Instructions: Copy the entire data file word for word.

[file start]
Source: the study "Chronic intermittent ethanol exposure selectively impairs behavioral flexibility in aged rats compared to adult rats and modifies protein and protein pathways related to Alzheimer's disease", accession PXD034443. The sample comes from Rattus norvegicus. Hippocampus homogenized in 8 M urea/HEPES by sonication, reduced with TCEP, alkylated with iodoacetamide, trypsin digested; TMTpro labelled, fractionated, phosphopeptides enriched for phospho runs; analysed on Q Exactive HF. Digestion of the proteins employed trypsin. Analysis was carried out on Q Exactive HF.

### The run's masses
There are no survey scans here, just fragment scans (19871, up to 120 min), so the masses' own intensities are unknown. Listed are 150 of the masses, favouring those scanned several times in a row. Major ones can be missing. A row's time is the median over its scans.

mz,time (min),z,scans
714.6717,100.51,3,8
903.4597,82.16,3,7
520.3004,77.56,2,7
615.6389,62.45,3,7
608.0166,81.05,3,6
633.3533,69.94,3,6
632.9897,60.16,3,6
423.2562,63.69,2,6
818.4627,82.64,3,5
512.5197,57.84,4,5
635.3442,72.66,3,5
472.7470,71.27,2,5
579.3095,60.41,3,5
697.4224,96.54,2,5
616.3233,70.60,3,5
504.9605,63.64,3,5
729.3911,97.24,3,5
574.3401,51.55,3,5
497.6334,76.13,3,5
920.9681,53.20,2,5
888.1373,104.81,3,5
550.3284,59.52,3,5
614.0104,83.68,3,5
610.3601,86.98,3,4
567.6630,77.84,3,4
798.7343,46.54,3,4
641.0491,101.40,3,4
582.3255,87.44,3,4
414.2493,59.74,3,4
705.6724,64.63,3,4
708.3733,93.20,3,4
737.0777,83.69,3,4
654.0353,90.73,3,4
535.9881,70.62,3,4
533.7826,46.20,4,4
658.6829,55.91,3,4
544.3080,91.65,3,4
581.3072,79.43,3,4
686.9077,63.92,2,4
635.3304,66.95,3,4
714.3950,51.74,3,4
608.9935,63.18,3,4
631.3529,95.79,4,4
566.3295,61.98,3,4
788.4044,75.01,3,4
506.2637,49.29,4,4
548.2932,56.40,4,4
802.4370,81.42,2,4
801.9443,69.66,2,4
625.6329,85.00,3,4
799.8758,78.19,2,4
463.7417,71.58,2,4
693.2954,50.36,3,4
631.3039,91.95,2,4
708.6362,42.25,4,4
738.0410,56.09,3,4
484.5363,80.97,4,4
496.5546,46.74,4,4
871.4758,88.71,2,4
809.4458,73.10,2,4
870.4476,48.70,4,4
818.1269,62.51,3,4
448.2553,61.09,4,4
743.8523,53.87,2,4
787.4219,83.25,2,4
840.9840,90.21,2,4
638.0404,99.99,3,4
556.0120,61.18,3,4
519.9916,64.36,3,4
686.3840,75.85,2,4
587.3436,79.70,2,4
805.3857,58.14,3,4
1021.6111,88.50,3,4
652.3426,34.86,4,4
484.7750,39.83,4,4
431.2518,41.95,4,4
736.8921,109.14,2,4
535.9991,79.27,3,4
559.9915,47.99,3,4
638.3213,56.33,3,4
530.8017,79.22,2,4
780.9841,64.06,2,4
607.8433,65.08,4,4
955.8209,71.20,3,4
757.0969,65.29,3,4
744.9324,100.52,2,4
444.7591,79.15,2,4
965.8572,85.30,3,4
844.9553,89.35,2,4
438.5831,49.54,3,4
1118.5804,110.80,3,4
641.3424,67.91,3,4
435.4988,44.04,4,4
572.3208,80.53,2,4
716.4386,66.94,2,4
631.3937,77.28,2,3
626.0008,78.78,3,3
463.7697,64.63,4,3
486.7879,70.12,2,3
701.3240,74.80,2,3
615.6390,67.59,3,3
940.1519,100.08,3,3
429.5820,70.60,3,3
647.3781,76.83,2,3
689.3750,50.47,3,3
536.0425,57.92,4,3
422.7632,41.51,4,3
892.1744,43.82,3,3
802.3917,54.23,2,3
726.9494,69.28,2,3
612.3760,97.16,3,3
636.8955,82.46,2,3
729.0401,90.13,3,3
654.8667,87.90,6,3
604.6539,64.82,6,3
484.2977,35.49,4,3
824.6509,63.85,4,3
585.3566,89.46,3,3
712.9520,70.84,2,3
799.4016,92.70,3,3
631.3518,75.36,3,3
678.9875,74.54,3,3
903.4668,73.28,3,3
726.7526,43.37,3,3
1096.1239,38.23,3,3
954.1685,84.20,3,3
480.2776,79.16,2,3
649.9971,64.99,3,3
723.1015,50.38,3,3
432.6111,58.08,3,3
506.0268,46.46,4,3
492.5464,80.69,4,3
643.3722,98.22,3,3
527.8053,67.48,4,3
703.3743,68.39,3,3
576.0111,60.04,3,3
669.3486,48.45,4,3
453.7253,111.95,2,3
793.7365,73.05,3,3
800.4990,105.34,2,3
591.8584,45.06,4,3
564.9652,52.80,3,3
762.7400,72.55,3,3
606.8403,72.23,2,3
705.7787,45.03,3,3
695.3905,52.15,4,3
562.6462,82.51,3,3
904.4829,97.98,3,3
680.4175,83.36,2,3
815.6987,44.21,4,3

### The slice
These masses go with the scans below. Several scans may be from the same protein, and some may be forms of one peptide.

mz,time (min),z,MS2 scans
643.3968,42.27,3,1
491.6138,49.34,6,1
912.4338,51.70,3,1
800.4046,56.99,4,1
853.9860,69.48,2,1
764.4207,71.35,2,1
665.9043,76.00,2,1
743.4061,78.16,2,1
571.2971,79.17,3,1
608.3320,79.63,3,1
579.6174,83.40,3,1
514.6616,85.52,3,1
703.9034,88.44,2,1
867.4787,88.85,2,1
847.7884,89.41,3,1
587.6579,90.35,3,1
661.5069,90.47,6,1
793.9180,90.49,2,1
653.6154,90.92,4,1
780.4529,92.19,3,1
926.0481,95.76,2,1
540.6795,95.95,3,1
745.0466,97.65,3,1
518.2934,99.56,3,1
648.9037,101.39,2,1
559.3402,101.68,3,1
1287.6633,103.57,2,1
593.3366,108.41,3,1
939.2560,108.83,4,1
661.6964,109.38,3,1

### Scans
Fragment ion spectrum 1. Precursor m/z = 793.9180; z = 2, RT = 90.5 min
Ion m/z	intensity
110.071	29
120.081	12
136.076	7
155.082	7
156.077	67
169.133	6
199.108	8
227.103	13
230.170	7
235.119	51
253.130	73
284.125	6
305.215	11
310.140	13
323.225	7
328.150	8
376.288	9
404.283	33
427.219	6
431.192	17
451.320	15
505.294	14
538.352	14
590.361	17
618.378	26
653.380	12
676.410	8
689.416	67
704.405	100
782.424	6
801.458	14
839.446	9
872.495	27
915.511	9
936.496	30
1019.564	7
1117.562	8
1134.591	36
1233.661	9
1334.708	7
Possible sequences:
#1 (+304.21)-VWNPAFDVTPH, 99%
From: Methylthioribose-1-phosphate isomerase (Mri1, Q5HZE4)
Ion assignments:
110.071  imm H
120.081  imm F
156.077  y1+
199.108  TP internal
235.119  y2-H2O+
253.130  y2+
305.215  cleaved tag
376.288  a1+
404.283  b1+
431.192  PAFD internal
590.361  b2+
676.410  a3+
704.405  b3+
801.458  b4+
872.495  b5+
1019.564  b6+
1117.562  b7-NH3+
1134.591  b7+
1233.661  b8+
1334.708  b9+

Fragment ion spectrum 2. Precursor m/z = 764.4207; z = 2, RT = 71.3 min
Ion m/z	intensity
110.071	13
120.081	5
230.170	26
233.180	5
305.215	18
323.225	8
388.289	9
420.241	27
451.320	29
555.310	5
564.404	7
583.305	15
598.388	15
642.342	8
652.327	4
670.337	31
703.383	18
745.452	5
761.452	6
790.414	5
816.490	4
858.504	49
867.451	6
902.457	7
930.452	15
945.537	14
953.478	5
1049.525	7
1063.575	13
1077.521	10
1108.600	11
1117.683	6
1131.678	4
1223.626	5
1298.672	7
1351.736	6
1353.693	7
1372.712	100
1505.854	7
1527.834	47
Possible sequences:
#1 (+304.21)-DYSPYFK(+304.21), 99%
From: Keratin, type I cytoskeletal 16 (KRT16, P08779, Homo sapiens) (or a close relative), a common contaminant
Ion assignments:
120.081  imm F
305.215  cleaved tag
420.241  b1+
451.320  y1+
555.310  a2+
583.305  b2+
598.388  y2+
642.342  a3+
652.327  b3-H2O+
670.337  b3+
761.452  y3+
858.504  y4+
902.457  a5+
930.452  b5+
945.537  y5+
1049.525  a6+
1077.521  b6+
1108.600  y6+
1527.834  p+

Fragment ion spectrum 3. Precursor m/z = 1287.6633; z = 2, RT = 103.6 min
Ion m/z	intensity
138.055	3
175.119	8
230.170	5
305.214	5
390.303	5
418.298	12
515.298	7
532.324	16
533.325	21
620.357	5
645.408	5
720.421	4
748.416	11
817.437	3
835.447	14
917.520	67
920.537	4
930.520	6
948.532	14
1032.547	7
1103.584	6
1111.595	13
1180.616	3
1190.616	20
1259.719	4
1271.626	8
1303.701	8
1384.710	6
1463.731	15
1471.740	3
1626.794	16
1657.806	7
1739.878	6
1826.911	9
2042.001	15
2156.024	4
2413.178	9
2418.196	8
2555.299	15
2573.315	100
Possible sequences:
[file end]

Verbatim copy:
Source: the study "Chronic intermittent ethanol exposure selectively impairs behavioral flexibility in aged rats compared to adult rats and modifies protein and protein pathways related to Alzheimer's disease", accession PXD034443. The sample comes from Rattus norvegicus. Hippocampus homogenized in 8 M urea/HEPES by sonication, reduced with TCEP, alkylated with iodoacetamide, trypsin digested; TMTpro labelled, fractionated, phosphopeptides enriched for phospho runs; analysed on Q Exactive HF. Digestion of the proteins employed trypsin. Analysis was carried out on Q Exactive HF.

### The run's masses
There are no survey scans here, just fragment scans (19871, up to 120 min), so the masses' own intensities are unknown. Listed are 150 of the masses, favouring those scanned several times in a row. Major ones can be missing. A row's time is the median over its scans.

mz,time (min),z,scans
714.6717,100.51,3,8
903.4597,82.16,3,7
520.3004,77.56,2,7
615.6389,62.45,3,7
608.0166,81.05,3,6
633.3533,69.94,3,6
632.9897,60.16,3,6
423.2562,63.69,2,6
818.4627,82.64,3,5
512.5197,57.84,4,5
635.3442,72.66,3,5
472.7470,71.27,2,5
579.3095,60.41,3,5
697.4224,96.54,2,5
616.3233,70.60,3,5
504.9605,63.64,3,5
729.3911,97.24,3,5
574.3401,51.55,3,5
497.6334,76.13,3,5
920.9681,53.20,2,5
888.1373,104.81,3,5
550.3284,59.52,3,5
614.0104,83.68,3,5
610.3601,86.98,3,4
567.6630,77.84,3,4
798.7343,46.54,3,4
641.0491,101.40,3,4
582.3255,87.44,3,4
414.2493,59.74,3,4
705.6724,64.63,3,4
708.3733,93.20,3,4
737.0777,83.69,3,4
654.0353,90.73,3,4
535.9881,70.62,3,4
533.7826,46.20,4,4
658.6829,55.91,3,4
544.3080,91.65,3,4
581.3072,79.43,3,4
686.9077,63.92,2,4
635.3304,66.95,3,4
714.3950,51.74,3,4
608.9935,63.18,3,4
631.3529,95.79,4,4
566.3295,61.98,3,4
788.4044,75.01,3,4
506.2637,49.29,4,4
548.2932,56.40,4,4
802.4370,81.42,2,4
801.9443,69.66,2,4
625.6329,85.00,3,4
799.8758,78.19,2,4
463.7417,71.58,2,4
693.2954,50.36,3,4
631.3039,91.95,2,4
708.6362,42.25,4,4
738.0410,56.09,3,4
484.5363,80.97,4,4
496.5546,46.74,4,4
871.4758,88.71,2,4
809.4458,73.10,2,4
870.4476,48.70,4,4
818.1269,62.51,3,4
448.2553,61.09,4,4
743.8523,53.87,2,4
787.4219,83.25,2,4
840.9840,90.21,2,4
638.0404,99.99,3,4
556.0120,61.18,3,4
519.9916,64.36,3,4
686.3840,75.85,2,4
587.3436,79.70,2,4
805.3857,58.14,3,4
1021.6111,88.50,3,4
652.3426,34.86,4,4
484.7750,39.83,4,4
431.2518,41.95,4,4
736.8921,109.14,2,4
535.9991,79.27,3,4
559.9915,47.99,3,4
638.3213,56.33,3,4
530.8017,79.22,2,4
780.9841,64.06,2,4
607.8433,65.08,4,4
955.8209,71.20,3,4
757.0969,65.29,3,4
744.9324,100.52,2,4
444.7591,79.15,2,4
965.8572,85.30,3,4
844.9553,89.35,2,4
438.5831,49.54,3,4
1118.5804,110.80,3,4
641.3424,67.91,3,4
435.4988,44.04,4,4
572.3208,80.53,2,4
716.4386,66.94,2,4
631.3937,77.28,2,3
626.0008,78.78,3,3
463.7697,64.63,4,3
486.7879,70.12,2,3
701.3240,74.80,2,3
615.6390,67.59,3,3
940.1519,100.08,3,3
429.5820,70.60,3,3
647.3781,76.83,2,3
689.3750,50.47,3,3
536.0425,57.92,4,3
422.7632,41.51,4,3
892.1744,43.82,3,3
802.3917,54.23,2,3
726.9494,69.28,2,3
612.3760,97.16,3,3
636.8955,82.46,2,3
729.0401,90.13,3,3
654.8667,87.90,6,3
604.6539,64.82,6,3
484.2977,35.49,4,3
824.6509,63.85,4,3
585.3566,89.46,3,3
712.9520,70.84,2,3
799.4016,92.70,3,3
631.3518,75.36,3,3
678.9875,74.54,3,3
903.4668,73.28,3,3
726.7526,43.37,3,3
1096.1239,38.23,3,3
954.1685,84.20,3,3
480.2776,79.16,2,3
649.9971,64.99,3,3
723.1015,50.38,3,3
432.6111,58.08,3,3
506.0268,46.46,4,3
492.5464,80.69,4,3
643.3722,98.22,3,3
527.8053,67.48,4,3
703.3743,68.39,3,3
576.0111,60.04,3,3
669.3486,48.45,4,3
453.7253,111.95,2,3
793.7365,73.05,3,3
800.4990,105.34,2,3
591.8584,45.06,4,3
564.9652,52.80,3,3
762.7400,72.55,3,3
606.8403,72.23,2,3
705.7787,45.03,3,3
695.3905,52.15,4,3
562.6462,82.51,3,3
904.4829,97.98,3,3
680.4175,83.36,2,3
815.6987,44.21,4,3

### The slice
These masses go with the scans below. Several scans may be from the same protein, and some may be forms of one peptide.

mz,time (min),z,MS2 scans
643.3968,42.27,3,1
491.6138,49.34,6,1
912.4338,51.70,3,1
800.4046,56.99,4,1
853.9860,69.48,2,1
764.4207,71.35,2,1
665.9043,76.00,2,1
743.4061,78.16,2,1
571.2971,79.17,3,1
608.3320,79.63,3,1
579.6174,83.40,3,1
514.6616,85.52,3,1
703.9034,88.44,2,1
867.4787,88.85,2,1
847.7884,89.41,3,1
587.6579,90.35,3,1
661.5069,90.47,6,1
793.9180,90.49,2,1
653.6154,90.92,4,1
780.4529,92.19,3,1
926.0481,95.76,2,1
540.6795,95.95,3,1
745.0466,97.65,3,1
518.2934,99.56,3,1
648.9037,101.39,2,1
559.3402,101.68,3,1
1287.6633,103.57,2,1
593.3366,108.41,3,1
939.2560,108.83,4,1
661.6964,109.38,3,1

### Scans
Fragment ion spectrum 1. Precursor m/z = 793.9180; z = 2, RT = 90.5 min
Ion m/z	intensity
110.071	29
120.081	12
136.076	7
155.082	7
156.077	67
169.133	6
199.108	8
227.103	13
230.170	7
235.119	51
253.130	73
284.125	6
305.215	11
310.140	13
323.225	7
328.150	8
376.288	9
404.283	33
427.219	6
431.192	17
451.320	15
505.294	14
538.352	14
590.361	17
618.378	26
653.380	12
676.410	8
689.416	67
704.405	100
782.424	6
801.458	14
839.446	9
872.495	27
915.511	9
936.496	30
1019.564	7
1117.562	8
1134.591	36
1233.661	9
1334.708	7
Possible sequences:
#1 (+304.21)-VWNPAFDVTPH, 99%
From: Methylthioribose-1-phosphate isomerase (Mri1, Q5HZE4)
Ion assignments:
110.071  imm H
120.081  imm F
156.077  y1+
199.108  TP internal
235.119  y2-H2O+
253.130  y2+
305.215  cleaved tag
376.288  a1+
404.283  b1+
431.192  PAFD internal
590.361  b2+
676.410  a3+
704.405  b3+
801.458  b4+
872.495  b5+
1019.564  b6+
1117.562  b7-NH3+
1134.591  b7+
1233.661  b8+
1334.708  b9+

Fragment ion spectrum 2. Precursor m/z = 764.4207; z = 2, RT = 71.3 min
Ion m/z	intensity
110.071	13
120.081	5
230.170	26
233.180	5
305.215	18
323.225	8
388.289	9
420.241	27
451.320	29
555.310	5
564.404	7
583.305	15
598.388	15
642.342	8
652.327	4
670.337	31
703.383	18
745.452	5
761.452	6
790.414	5
816.490	4
858.504	49
867.451	6
902.457	7
930.452	15
945.537	14
953.478	5
1049.525	7
1063.575	13
1077.521	10
1108.600	11
1117.683	6
1131.678	4
1223.626	5
1298.672	7
1351.736	6
1353.693	7
1372.712	100
1505.854	7
1527.834	47
Possible sequences:
#1 (+304.21)-DYSPYFK(+304.21), 99%
From: Keratin, type I cytoskeletal 16 (KRT16, P08779, Homo sapiens) (or a close relative), a common contaminant
Ion assignments:
120.081  imm F
305.215  cleaved tag
420.241  b1+
451.320  y1+
555.310  a2+
583.305  b2+
598.388  y2+
642.342  a3+
652.327  b3-H2O+
670.337  b3+
761.452  y3+
858.504  y4+
902.457  a5+
930.452  b5+
945.537  y5+
1049.525  a6+
1077.521  b6+
1108.600  y6+
1527.834  p+

Fragment ion spectrum 3. Precursor m/z = 1287.6633; z = 2, RT = 103.6 min
Ion m/z	intensity
138.055	3
175.119	8
230.170	5
305.214	5
390.303	5
418.298	12
515.298	7
532.324	16
533.325	21
620.357	5
645.408	5
720.421	4
748.416	11
817.437	3
835.447	14
917.520	67
920.537	4
930.520	6
948.532	14
1032.547	7
1103.584	6
1111.595	13
1180.616	3
1190.616	20
1259.719	4
1271.626	8
1303.701	8
1384.710	6
1463.731	15
1471.740	3
1626.794	16
1657.806	7
1739.878	6
1826.911	9
2042.001	15
2156.024	4
2413.178	9
2418.196	8
2555.299	15
2573.315	100
Possible sequences: